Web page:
At one point Jay Leno was a normal gearhead, just like the rest of us. He was working at a car dealership in Massachusetts when he met and befriended a master mechanic and drag racer Paul Annunziata. Jay went on to become a huge TV star and Paul continued on his racing dream.
In the 1970s Annunziata decided he wanted to build a Pro Stock dragster that was also 100 percent street legal. Annunziata succeeded in building his 1,000-horsepower Duster and it went on to win numerous awards.
Sadly, Annunziata was stricken with lung cancer, so he decided it was time to let his Duster go. Instead of selling it to some random collector, Annunziata chose to donate the car to his old-time friend, Jay Leno, under the gentleman’s agreement that Leno would not sell the car.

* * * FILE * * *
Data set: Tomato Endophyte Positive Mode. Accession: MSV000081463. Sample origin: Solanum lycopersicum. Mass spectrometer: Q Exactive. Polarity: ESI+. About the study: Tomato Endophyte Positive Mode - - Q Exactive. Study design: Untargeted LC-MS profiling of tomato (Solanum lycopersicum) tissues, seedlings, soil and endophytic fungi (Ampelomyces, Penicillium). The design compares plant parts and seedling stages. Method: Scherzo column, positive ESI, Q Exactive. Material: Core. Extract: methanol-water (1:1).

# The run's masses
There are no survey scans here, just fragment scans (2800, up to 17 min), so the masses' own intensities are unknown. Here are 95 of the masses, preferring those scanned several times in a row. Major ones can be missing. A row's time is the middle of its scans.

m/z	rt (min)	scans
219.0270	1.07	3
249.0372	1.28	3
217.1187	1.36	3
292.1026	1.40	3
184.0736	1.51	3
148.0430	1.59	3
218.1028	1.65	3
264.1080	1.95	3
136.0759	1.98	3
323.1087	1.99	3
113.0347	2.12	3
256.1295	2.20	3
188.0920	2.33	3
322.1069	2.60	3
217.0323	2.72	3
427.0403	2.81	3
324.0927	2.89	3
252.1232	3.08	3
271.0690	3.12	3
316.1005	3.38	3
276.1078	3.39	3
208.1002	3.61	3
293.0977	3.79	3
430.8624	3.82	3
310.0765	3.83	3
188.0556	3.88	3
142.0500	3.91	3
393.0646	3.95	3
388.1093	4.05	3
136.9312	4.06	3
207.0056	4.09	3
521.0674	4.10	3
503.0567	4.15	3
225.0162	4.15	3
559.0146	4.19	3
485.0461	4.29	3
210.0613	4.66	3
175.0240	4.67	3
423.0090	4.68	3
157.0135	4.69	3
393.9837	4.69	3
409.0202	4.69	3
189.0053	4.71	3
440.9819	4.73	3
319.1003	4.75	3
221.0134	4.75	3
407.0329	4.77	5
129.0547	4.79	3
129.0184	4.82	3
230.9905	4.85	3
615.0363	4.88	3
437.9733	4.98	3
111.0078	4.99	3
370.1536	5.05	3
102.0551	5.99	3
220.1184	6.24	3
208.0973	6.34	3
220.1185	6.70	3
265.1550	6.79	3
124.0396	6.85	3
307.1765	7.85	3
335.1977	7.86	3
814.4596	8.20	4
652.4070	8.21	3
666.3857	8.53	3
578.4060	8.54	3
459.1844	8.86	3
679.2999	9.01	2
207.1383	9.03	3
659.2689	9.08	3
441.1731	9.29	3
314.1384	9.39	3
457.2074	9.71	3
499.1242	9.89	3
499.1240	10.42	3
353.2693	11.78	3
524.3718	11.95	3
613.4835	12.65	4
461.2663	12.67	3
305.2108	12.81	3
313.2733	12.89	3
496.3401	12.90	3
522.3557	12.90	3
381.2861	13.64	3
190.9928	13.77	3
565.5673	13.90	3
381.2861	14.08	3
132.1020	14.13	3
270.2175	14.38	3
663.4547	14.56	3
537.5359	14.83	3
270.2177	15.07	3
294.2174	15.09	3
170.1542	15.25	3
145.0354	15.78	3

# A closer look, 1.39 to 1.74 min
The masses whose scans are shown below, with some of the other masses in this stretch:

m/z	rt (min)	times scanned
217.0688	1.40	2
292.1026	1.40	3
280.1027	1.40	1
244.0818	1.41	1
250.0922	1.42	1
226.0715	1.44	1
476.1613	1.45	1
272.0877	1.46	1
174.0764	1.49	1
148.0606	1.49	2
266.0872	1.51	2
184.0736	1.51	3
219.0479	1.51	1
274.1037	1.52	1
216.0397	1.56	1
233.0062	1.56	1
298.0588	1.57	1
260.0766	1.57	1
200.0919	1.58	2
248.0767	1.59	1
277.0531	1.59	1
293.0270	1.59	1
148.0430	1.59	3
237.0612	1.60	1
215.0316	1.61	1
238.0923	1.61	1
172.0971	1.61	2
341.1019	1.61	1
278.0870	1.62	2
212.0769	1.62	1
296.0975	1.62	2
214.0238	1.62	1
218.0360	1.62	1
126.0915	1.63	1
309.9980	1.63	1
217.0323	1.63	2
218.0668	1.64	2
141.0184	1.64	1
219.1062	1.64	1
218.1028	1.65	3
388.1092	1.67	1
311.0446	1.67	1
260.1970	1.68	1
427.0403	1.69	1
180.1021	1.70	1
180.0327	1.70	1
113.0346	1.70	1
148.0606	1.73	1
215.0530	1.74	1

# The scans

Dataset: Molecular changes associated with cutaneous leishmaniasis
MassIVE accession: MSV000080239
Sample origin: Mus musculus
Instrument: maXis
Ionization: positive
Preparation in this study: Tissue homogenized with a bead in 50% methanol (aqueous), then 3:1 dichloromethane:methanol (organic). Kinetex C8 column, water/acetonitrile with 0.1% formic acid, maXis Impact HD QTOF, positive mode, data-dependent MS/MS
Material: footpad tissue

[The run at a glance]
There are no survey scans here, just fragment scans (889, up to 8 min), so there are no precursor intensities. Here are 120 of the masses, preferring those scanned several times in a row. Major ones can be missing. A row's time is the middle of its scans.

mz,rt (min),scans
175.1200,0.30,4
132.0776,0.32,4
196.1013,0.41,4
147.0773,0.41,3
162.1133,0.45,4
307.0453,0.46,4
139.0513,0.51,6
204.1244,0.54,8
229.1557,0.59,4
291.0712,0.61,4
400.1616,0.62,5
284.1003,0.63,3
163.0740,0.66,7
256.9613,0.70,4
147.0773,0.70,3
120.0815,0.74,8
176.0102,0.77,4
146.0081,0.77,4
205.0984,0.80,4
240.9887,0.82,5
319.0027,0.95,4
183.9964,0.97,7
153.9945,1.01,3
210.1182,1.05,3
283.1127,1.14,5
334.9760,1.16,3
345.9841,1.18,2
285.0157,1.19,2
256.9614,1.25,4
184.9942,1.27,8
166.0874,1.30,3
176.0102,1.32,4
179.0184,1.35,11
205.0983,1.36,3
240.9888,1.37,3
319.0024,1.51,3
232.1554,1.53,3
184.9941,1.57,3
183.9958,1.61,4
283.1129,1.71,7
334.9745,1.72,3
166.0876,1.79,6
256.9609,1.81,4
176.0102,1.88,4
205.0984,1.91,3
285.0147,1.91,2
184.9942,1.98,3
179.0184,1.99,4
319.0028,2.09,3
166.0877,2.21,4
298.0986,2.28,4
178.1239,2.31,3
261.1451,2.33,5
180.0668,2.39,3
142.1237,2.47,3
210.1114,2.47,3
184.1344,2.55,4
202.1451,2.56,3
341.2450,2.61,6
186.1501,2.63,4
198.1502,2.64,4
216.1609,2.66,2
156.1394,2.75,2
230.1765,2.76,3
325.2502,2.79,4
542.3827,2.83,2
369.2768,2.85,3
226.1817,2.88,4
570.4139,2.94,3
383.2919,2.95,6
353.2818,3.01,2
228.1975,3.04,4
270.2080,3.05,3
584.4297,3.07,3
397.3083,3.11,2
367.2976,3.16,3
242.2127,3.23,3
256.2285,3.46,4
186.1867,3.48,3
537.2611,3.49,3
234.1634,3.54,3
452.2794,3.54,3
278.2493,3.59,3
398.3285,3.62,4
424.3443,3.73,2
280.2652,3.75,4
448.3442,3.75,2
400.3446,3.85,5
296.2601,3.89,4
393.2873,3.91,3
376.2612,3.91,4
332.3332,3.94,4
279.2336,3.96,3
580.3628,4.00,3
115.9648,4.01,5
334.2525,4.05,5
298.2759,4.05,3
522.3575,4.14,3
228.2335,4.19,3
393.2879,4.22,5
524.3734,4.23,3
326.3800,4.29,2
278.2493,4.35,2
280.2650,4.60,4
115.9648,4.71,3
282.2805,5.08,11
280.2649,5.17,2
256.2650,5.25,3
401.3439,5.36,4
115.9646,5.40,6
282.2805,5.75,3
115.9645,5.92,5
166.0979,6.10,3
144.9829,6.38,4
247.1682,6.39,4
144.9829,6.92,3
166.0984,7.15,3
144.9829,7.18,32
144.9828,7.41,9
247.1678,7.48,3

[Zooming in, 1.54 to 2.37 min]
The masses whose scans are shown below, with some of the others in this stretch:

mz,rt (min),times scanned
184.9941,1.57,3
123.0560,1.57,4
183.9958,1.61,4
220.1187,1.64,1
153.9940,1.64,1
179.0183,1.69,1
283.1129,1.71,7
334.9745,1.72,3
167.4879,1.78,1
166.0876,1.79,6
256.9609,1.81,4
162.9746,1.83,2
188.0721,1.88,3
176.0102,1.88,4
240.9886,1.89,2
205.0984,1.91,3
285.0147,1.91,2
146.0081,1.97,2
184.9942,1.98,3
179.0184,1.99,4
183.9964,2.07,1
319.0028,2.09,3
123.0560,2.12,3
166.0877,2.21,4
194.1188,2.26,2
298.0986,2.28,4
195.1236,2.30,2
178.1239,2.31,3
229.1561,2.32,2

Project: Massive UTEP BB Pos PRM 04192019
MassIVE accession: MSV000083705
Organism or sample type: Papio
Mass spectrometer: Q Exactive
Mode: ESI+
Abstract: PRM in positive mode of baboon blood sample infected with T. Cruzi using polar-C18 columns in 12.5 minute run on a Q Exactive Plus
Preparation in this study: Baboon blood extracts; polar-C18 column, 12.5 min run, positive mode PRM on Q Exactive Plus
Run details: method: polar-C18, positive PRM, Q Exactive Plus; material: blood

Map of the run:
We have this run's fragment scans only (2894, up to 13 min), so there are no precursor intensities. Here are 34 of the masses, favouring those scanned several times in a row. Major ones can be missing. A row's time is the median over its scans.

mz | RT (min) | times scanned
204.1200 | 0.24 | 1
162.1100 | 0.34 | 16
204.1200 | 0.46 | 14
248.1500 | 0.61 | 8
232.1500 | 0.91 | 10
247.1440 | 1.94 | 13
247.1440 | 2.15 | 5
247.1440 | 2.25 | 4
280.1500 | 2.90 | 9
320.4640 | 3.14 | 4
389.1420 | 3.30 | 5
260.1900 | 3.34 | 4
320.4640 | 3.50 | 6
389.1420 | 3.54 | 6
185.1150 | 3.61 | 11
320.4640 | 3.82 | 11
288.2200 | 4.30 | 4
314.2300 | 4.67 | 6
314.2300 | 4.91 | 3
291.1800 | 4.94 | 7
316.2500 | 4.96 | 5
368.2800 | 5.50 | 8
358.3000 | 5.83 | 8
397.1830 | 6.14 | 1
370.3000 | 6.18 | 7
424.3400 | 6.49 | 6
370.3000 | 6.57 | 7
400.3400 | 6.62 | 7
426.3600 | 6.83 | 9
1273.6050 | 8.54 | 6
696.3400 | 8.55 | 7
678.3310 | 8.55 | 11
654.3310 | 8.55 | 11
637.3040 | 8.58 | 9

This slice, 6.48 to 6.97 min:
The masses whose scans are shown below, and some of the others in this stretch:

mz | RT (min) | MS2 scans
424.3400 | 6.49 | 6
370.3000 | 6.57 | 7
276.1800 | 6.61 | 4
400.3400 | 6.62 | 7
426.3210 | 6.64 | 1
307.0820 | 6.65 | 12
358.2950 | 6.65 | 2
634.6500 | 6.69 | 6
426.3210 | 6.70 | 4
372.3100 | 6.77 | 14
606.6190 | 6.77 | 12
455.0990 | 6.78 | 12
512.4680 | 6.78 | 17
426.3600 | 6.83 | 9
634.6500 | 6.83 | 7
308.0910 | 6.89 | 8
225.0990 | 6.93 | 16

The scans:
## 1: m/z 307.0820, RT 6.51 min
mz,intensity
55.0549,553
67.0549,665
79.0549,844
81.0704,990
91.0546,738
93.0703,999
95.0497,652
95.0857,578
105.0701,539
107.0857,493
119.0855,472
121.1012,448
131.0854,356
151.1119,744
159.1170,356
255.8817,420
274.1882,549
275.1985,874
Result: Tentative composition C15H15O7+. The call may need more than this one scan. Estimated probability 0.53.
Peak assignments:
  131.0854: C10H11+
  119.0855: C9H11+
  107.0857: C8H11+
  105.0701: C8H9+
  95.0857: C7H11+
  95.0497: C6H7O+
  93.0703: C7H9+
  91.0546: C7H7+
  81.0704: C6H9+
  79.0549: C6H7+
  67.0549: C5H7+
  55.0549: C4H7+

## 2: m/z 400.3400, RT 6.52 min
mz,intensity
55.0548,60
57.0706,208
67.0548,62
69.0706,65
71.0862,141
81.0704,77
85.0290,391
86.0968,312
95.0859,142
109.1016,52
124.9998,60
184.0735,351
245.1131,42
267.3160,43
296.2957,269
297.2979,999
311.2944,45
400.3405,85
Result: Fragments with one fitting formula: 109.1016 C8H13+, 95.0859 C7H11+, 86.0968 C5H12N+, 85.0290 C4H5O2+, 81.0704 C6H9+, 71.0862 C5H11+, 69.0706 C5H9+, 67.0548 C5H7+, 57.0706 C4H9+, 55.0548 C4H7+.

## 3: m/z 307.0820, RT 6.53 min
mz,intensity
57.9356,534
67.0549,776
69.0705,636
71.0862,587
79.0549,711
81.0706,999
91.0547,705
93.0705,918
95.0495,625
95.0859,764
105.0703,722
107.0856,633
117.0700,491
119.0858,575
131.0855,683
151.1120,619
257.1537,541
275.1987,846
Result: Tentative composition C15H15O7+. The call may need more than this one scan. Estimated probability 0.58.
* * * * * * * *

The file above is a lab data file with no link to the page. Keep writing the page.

Jay agreed not to sell the car, but refused to allow Annunziata to just give it to him. In a mutual agreement, Leno paid Annunziata an undisclosed amount for the car and Annunziata did the noble thing and donated the money to a local auto restoration school as a four-year scholarship.
Annunziata passed away in 2011 and Jay decided it was time to feature this beloved Duster on his show Jay Leno’s Garage, which you can see above. You even get to go for a ride in this amazing piece of machinery.
What’s more impressive are the five years that Annunziata spent building this car, so we decided to dig in and really show you what went into building this beast.
Click past the jump to read about the development of this 1,000-horsepower Duster.
Paul Annunziata was freshly graduated from technical school and was ready to dive into his Pro Stock Street project, but lacked the capital needed to jumpstart the entire process. On a whim Paul picked up a $1 scratch-off lotto ticket and miraculously won the initial $10,000 he needed to get the vehicle started.
The body began as a body-in-white model 1975 Duster, which was purchased using the $10,000 lotto winnings. The term “body-in-white” means that the body was unpainted and without a chassis.